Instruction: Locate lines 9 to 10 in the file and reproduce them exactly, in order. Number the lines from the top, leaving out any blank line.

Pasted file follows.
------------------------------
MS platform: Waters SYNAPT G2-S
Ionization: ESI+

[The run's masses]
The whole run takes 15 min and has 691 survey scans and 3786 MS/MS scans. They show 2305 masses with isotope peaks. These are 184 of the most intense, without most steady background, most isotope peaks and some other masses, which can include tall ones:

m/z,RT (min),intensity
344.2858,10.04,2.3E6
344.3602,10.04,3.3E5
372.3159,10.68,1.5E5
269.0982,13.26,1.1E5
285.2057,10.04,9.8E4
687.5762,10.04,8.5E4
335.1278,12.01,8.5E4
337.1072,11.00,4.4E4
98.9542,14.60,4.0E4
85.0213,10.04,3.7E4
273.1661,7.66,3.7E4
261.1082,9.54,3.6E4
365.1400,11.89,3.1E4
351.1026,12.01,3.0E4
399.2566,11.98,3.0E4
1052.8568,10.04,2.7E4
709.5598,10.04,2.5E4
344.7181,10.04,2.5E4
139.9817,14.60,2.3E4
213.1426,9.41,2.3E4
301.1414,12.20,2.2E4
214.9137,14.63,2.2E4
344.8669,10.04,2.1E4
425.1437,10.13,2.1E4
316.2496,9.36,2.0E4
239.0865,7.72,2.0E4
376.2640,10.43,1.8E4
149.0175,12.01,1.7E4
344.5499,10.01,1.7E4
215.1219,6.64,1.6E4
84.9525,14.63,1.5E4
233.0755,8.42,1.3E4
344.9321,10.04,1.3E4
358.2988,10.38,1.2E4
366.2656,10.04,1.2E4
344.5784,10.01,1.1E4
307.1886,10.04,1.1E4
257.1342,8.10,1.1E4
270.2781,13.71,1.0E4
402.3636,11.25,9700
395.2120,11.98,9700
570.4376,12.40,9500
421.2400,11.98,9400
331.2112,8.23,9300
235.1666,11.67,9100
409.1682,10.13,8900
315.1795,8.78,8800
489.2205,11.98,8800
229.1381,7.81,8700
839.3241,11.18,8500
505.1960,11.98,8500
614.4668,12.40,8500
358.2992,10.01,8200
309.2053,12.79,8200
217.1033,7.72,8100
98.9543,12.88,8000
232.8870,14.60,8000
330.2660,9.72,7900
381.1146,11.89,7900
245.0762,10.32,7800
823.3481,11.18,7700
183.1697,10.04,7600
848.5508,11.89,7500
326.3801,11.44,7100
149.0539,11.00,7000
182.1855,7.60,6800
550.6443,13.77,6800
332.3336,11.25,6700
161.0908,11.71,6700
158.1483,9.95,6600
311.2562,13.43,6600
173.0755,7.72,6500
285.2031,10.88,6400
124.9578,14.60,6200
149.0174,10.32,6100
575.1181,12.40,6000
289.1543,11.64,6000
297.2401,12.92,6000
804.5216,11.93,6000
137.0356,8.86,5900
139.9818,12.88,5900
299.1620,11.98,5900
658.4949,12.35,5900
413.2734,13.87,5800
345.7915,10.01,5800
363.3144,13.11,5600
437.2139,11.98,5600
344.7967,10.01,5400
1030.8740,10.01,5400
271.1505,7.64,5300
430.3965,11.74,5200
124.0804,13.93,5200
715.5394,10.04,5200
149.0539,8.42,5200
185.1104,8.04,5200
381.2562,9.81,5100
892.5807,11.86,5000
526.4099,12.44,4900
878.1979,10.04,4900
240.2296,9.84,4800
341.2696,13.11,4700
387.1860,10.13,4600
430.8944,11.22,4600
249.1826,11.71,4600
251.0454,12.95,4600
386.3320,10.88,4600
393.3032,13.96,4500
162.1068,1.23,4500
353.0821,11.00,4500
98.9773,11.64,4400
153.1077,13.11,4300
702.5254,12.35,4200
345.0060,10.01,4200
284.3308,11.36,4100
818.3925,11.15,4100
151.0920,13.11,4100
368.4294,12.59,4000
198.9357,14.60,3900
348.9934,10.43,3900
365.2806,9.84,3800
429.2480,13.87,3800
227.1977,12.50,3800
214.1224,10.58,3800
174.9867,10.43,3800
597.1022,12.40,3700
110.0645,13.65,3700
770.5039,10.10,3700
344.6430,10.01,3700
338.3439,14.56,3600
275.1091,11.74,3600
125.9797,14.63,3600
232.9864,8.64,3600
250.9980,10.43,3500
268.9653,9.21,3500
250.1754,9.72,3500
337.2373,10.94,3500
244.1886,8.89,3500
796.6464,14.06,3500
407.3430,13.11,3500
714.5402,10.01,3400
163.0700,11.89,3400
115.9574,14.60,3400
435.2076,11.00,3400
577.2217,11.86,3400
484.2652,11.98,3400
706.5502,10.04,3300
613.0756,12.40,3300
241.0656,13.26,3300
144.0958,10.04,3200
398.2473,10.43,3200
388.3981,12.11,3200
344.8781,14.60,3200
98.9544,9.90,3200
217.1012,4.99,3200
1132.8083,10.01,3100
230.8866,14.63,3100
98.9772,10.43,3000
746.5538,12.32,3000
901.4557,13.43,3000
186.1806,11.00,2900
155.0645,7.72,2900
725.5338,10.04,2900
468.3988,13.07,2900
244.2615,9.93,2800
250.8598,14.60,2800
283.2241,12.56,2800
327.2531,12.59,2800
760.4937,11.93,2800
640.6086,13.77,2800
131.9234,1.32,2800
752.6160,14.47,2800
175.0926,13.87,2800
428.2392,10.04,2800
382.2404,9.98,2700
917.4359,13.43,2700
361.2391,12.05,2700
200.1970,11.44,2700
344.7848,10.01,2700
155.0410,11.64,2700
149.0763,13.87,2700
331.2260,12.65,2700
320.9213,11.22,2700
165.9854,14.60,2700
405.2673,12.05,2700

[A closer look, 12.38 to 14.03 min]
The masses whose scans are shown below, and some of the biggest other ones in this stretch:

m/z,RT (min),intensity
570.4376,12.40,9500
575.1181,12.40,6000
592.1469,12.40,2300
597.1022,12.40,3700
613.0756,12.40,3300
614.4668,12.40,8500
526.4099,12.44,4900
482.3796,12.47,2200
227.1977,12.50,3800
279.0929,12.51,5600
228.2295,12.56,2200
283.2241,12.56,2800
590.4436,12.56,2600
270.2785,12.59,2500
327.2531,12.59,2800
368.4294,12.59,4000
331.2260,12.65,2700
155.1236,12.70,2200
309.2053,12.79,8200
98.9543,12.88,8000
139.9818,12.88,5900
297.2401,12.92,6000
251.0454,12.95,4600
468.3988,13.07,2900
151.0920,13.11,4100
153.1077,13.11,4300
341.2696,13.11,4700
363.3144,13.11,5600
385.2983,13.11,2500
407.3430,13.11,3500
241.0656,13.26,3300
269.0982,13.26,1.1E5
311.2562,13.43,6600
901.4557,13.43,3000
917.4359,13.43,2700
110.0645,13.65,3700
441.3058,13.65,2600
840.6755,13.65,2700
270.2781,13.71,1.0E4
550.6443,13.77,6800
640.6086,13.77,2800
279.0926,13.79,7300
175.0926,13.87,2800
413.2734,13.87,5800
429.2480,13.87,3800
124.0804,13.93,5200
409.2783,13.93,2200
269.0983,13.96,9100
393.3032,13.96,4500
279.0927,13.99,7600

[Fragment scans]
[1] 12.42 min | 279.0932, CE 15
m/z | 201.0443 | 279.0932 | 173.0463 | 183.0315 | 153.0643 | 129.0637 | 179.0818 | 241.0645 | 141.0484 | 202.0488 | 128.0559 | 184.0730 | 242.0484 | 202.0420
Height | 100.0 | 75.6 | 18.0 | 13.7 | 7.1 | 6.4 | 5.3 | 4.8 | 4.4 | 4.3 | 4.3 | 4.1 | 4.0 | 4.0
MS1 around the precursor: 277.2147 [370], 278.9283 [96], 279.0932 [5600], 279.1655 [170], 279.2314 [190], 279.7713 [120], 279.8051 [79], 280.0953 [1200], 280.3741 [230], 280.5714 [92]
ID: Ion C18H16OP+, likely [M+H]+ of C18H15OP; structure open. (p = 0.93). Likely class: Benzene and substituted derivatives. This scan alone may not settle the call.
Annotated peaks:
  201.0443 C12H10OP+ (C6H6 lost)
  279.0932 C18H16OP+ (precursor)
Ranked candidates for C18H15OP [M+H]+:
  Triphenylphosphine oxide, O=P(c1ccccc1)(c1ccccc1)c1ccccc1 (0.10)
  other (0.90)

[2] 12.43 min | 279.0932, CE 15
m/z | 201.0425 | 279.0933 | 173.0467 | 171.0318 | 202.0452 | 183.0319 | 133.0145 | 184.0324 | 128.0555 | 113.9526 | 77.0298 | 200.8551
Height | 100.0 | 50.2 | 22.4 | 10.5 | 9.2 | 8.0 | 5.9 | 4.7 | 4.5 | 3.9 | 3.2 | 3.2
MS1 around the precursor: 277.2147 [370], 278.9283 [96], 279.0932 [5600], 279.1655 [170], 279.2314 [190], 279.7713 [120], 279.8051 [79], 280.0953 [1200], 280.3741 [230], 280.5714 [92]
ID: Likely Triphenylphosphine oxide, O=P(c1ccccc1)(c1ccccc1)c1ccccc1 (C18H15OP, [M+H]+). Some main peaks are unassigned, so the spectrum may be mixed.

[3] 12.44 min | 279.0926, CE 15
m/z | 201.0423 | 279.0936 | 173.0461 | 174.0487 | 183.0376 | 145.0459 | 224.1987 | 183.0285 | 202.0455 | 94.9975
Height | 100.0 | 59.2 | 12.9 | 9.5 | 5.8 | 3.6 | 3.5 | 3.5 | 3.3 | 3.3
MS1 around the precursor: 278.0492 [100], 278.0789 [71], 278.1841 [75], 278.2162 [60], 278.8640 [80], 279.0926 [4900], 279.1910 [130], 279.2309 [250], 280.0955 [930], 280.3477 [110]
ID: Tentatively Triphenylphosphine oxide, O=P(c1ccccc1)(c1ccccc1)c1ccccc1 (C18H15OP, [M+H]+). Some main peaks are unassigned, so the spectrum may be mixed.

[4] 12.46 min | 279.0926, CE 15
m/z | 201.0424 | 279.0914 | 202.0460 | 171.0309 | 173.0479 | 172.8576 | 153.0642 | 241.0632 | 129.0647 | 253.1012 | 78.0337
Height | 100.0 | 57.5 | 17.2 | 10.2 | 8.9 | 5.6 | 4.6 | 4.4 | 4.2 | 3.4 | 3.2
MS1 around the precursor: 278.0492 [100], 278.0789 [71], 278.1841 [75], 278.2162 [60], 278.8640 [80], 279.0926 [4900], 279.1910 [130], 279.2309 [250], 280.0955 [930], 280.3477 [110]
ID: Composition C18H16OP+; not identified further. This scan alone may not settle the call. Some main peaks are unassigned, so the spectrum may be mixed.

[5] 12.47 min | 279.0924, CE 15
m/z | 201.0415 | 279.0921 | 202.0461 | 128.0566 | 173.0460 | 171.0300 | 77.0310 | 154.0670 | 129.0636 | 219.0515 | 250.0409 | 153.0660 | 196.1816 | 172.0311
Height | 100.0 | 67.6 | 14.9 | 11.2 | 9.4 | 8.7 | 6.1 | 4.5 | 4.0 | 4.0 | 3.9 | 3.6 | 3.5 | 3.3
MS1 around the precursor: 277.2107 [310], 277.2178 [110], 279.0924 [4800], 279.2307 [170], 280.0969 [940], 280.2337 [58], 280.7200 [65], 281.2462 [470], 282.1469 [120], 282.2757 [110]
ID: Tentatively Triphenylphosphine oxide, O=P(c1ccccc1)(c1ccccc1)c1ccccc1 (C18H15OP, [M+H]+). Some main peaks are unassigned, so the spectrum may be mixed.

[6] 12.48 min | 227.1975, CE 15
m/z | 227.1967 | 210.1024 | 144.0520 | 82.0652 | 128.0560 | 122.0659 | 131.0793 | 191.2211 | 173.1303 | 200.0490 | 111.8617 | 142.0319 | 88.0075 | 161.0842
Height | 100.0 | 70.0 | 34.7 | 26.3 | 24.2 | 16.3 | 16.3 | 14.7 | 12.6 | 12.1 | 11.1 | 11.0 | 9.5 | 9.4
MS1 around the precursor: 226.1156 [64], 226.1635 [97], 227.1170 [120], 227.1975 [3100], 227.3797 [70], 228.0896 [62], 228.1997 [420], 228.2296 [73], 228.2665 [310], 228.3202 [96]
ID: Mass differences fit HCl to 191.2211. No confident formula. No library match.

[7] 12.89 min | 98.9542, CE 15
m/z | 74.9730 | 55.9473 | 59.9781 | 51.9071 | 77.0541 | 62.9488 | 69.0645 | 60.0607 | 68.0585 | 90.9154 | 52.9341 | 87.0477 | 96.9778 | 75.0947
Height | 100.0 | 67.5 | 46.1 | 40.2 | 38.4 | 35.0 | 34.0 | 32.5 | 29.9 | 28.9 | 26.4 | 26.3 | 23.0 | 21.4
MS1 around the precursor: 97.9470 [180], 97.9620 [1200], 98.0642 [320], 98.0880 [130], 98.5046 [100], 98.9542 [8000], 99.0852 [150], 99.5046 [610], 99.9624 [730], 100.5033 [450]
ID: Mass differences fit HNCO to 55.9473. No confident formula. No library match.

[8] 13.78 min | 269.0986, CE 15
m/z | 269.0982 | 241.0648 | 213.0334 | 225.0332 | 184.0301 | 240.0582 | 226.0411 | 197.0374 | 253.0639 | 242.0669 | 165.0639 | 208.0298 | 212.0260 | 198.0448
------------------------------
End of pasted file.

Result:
269.0982,13.26,1.1E5
285.2057,10.04,9.8E4